Friday, April 22, 2011

What We're Up To

As a relaxed, eclectic homeschooler who battles a tendency to anxiety, sometimes it just helps to write it all down. Are we doing enough? (Susie Homeschool Blogger accomplishes so much more [always a sign of wackadoo thinking].) Are they learning? Am I making every moment count?

Relax, girl. They're wired to learn. And so are you! 

So for my own review, and your idle curiosity, here's where our learning adventures took us this week.

Bible: Stories from the Book of Acts (Egermeier's Bible Story Book). AWANA memory work.

History: The World of Columbus and Sons. Just one chapter. Not our most historical week. Till Year's Good End (Middle Ages picture book for the girls.) Discussion of Passover.

Science:  Popular Mechanics for Kids: Lightning and Other Forces of Nature (DVD). This inertia experiment with eggs. Resulting hijinks in the front yard with dissecting hardboiled eggs. This interactive physics simulation of crashing vehicles. Discussion of Marie and Pierre Curie. Ranger Rick magazine.
Green Hour at the creek. (Gosh, and I always feel like a slacker when it comes to science.)

Math: Singapore Math (Ian.) Logic puzzles from Braingle.comLearning Resources Dino Math Tracks Place Value Game. iPad Games: "Monster Squeeze," "Math Ninja," and everyone's favorite: Rocket Math.
Note: Rocket Math, played by all three kids, is made by the same folks who bring us two other favorites: Stack the States and Stack the Countries.

Poetry: "Stopping by Woods on a Snowy Evening." And, on its anniversary Monday, "The Midnight Ride of Paul Revere."

GeographyFamilies of Russia (Families of the World) (DVD). Geography club meeting on Russia. Trip to local Russian market. Russia mapwork, followed by ...

It's a salt dough map of Russia, made entirely by himself. Can you see the pride oozing from his pores?

Read-AloudsPied Piper of AustinIsland of the Blue Dolphins (to Ian; after our success with Hatchet, we're following up with a survival-book theme of sorts). Ginger Pye (to the girls). We felt like Ginger Pye was an appropriate follow-up to the tale of that other Cranbury family, The Moffats. Those Pyes and Moffats from the days of yore, they sure are free-range kids! Plus, this one features, centrally, a dog. And the relationship between its siblings protagonists, Jerry and Rachel, reminds me so much of these guys:

Also, their mother, Mrs. Pye, "never scolds." So in that way, she's just like me!

And if you believe that, I have a pig in a poke to sell you.

Personal Reading: 
Ian: Ginger PyeThe Red Pyramid (The Kane Chronicles, Book 1). Clubhouse magazine.
Eliza: I ain't exactly sure. But she made an excellent batch of cornbread last night!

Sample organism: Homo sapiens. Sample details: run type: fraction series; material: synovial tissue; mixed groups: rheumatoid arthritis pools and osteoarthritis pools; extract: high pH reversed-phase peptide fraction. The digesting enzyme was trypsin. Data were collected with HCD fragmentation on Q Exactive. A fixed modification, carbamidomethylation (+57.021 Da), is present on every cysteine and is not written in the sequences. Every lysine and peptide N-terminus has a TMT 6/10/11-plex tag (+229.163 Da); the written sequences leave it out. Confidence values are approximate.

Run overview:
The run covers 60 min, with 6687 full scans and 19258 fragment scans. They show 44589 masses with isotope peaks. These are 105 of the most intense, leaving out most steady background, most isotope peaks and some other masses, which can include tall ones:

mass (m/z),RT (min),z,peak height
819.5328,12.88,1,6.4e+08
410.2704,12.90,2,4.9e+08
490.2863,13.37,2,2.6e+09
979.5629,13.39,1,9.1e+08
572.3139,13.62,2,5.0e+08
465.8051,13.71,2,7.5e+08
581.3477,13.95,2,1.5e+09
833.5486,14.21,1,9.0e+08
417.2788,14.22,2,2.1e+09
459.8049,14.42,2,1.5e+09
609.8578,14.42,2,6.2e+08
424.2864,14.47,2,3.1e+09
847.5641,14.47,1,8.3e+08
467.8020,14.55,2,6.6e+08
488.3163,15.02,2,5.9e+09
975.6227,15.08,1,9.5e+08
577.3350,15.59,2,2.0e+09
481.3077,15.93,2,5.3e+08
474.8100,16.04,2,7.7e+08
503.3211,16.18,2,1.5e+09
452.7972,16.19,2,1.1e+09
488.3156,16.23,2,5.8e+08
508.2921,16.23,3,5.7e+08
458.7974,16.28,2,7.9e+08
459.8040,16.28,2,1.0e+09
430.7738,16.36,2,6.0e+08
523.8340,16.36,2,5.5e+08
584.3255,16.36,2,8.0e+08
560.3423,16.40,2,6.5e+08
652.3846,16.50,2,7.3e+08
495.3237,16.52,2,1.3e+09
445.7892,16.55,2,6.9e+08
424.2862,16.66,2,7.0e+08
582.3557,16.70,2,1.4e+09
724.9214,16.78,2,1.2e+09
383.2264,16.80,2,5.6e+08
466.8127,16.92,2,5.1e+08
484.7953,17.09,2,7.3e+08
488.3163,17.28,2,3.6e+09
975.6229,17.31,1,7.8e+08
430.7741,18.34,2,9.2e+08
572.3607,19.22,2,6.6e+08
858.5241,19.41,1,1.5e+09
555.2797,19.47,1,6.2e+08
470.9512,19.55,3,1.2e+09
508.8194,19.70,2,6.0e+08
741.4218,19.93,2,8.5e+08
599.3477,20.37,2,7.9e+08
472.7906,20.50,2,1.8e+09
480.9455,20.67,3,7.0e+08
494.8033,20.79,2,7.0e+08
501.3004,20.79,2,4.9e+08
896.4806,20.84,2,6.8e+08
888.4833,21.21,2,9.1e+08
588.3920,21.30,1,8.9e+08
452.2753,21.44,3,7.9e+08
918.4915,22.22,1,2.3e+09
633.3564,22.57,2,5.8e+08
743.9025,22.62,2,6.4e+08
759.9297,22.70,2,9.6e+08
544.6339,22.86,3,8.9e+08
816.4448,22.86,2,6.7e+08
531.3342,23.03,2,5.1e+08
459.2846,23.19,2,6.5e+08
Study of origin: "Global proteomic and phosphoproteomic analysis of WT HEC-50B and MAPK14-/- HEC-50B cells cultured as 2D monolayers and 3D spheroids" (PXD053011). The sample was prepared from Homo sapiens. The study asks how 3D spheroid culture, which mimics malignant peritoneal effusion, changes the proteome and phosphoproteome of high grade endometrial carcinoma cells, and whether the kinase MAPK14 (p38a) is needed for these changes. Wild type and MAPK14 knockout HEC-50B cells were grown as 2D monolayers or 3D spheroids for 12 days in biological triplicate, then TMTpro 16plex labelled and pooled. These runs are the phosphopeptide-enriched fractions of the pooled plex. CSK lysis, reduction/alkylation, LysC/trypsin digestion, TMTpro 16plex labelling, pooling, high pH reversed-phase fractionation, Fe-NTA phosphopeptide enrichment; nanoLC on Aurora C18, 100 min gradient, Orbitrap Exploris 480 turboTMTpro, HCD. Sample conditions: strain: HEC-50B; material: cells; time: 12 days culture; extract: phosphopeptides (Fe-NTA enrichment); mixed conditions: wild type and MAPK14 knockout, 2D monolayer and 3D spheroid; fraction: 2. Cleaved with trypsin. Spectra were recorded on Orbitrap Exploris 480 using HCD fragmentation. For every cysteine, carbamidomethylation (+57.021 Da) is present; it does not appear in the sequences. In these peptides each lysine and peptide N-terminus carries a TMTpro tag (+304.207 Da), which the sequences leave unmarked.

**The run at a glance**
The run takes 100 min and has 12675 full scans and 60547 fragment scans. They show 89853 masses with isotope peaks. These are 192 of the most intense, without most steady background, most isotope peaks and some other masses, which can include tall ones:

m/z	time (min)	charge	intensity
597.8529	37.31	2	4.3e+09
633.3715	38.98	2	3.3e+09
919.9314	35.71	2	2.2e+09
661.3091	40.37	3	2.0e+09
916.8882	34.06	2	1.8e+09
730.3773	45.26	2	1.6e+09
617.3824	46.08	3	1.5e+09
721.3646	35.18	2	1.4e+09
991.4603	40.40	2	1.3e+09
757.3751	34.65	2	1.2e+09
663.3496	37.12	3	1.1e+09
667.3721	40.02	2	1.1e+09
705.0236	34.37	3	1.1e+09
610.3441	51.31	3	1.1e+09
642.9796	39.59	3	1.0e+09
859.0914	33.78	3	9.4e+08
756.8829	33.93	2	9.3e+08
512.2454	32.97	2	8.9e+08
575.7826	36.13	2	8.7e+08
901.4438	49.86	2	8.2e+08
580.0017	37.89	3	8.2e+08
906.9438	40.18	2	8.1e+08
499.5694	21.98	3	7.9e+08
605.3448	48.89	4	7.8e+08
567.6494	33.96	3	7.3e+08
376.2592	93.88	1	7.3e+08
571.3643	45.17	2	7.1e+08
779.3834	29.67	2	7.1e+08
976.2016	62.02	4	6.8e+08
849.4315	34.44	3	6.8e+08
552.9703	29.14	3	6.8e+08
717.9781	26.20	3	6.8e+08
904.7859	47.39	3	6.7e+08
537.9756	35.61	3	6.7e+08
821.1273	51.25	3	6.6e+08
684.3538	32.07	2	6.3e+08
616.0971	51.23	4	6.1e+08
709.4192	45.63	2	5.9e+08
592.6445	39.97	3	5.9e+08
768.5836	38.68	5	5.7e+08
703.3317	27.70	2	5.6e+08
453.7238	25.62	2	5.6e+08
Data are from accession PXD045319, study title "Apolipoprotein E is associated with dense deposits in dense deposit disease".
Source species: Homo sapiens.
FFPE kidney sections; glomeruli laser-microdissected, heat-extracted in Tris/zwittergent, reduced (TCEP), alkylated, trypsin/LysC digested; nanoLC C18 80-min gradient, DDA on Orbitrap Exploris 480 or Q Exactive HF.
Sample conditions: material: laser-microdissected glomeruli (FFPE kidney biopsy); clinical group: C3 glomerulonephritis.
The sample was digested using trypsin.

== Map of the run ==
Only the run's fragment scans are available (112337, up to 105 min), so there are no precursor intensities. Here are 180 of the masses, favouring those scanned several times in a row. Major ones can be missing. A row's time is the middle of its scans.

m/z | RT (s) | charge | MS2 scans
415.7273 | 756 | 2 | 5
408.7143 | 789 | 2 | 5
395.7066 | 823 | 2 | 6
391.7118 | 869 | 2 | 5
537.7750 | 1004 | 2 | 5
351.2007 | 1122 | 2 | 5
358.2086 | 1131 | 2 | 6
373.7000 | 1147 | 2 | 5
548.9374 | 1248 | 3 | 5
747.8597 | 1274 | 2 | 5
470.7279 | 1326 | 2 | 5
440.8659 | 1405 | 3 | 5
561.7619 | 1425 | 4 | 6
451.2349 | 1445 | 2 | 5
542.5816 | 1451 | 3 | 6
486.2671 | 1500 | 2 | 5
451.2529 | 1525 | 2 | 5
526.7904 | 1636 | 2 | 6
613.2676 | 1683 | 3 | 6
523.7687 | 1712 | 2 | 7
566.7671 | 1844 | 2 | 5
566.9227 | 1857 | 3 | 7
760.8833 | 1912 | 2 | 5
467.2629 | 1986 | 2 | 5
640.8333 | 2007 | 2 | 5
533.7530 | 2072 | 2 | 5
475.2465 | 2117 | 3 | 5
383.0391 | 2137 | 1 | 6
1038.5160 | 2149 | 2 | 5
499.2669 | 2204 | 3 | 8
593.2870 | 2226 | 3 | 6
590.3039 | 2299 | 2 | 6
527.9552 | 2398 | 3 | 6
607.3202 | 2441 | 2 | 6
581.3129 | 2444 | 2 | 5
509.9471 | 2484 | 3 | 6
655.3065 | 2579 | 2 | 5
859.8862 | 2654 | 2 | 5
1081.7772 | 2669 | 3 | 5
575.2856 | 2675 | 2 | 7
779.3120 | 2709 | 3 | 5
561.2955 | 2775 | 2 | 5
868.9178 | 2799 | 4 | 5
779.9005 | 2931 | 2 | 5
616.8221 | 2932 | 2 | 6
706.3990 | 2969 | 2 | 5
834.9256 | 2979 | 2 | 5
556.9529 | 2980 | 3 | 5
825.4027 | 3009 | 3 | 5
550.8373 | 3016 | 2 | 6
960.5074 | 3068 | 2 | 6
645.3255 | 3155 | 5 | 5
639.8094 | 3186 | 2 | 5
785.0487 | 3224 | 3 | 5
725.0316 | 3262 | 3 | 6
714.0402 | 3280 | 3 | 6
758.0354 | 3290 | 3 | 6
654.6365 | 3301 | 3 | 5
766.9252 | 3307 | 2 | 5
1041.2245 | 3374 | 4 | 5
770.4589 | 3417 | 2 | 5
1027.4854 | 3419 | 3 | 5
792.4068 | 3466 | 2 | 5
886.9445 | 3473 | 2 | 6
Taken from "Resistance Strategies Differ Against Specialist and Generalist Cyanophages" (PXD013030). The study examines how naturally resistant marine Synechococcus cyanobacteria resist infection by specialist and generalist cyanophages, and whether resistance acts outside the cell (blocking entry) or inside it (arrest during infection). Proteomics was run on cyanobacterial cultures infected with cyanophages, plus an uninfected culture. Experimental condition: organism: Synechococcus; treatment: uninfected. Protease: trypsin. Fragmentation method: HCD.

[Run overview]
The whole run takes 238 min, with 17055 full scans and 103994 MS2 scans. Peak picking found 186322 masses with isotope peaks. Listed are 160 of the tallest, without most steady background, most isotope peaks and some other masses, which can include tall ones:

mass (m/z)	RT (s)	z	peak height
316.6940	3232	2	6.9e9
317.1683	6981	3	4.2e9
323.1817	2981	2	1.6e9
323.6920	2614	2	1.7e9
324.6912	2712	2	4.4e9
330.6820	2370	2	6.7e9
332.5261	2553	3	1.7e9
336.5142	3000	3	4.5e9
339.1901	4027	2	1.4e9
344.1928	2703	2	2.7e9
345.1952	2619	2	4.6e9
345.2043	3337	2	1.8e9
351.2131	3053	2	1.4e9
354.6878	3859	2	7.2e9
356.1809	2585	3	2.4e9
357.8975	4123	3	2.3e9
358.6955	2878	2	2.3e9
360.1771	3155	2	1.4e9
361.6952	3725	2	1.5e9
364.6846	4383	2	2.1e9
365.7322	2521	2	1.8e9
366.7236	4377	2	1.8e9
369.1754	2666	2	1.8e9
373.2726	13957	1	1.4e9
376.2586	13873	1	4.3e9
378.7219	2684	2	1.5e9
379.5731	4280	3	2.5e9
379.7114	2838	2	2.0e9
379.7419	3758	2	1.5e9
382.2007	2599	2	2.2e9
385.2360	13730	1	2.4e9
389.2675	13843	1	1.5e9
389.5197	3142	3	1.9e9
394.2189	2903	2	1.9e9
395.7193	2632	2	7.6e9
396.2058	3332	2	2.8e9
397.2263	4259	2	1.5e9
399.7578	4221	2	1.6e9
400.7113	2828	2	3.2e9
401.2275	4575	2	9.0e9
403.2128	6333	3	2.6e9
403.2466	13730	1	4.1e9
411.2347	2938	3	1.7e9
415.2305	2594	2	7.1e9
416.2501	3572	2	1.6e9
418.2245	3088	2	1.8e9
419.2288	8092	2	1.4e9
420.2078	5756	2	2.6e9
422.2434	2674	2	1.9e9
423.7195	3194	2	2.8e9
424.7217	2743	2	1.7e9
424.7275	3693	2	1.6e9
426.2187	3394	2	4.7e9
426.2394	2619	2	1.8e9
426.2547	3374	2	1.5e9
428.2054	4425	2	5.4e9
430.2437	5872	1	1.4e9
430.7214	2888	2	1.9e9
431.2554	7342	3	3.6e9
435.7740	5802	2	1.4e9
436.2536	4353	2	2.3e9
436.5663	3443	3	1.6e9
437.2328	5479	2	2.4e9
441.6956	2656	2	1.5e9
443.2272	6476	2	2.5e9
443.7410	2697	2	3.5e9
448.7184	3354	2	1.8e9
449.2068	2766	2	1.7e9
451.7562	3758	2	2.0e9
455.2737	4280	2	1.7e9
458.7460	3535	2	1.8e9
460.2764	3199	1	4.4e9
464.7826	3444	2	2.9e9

Caroline: Go, Dog. Go! 
Me: Animal, Vegetable, Miracle: A Year of Food LifeThe Fellowship of the RingLife Study of Matthew.

WritingThe Complete Writer: Writing with Ease. Letter to one of our Compassion kids.

Music: Classical Kids: Tchaikovsky Discovers America. Russian folksongs on YouTube.

Art: Happens all the time. In particular, Ian spent hours carefully drawing Star Wars clone troopers.

Audiobooks: Novacom Saga (Adventures in Odyssey)Henry and the Paper RoutePeter Pan.

It may look like a lot (and I'm probably forgetting a few things), but be not deceived: Our days are hardly a tightly scheduled machine. We all do chores. We do things that look like wasting time. We lie on the floor and stare off into space sometimes. We have interruptions. And yet ... learning happens, all the time. Life is good.


KTG said...

Oh, you're doing a lot! I wish I could be in your homeschool.Thanks for letting me observe via the blog.
ps.I was really into Island of the Blue Dolphins in grade 4.

Danica Newton said...

Go girl! I feel successful when I get an hour a day in with Sophie. Xander's FAVORITE book right now is Go Dog Go, especially the 'Do you like my hat?' part. Weird, I never remembered that book being so random.
And, if Ian liked Hatchet, he might love My Side of the Mountain. A survival book about a boy who runs away from a family full of siblings, to live by himself in the Catskills. He hollows out a tree to live in, befriends the local wildlife, and discovers which plants are good to eat. Told in first person narrative.

JD said...

My Side of the Mountain... my favorite book EVER!

Hannah said...

Oh, y'all. My Side of the Mountain was exactly what I was planning for us to read next (assuming the survival theme hasn't gotten old)! :-) :-)

Danica Newton said...

After that, The Cay :)

kcooley said...

So inspiring! Having the spring conference here in NYC, remembering the days when you all used to come.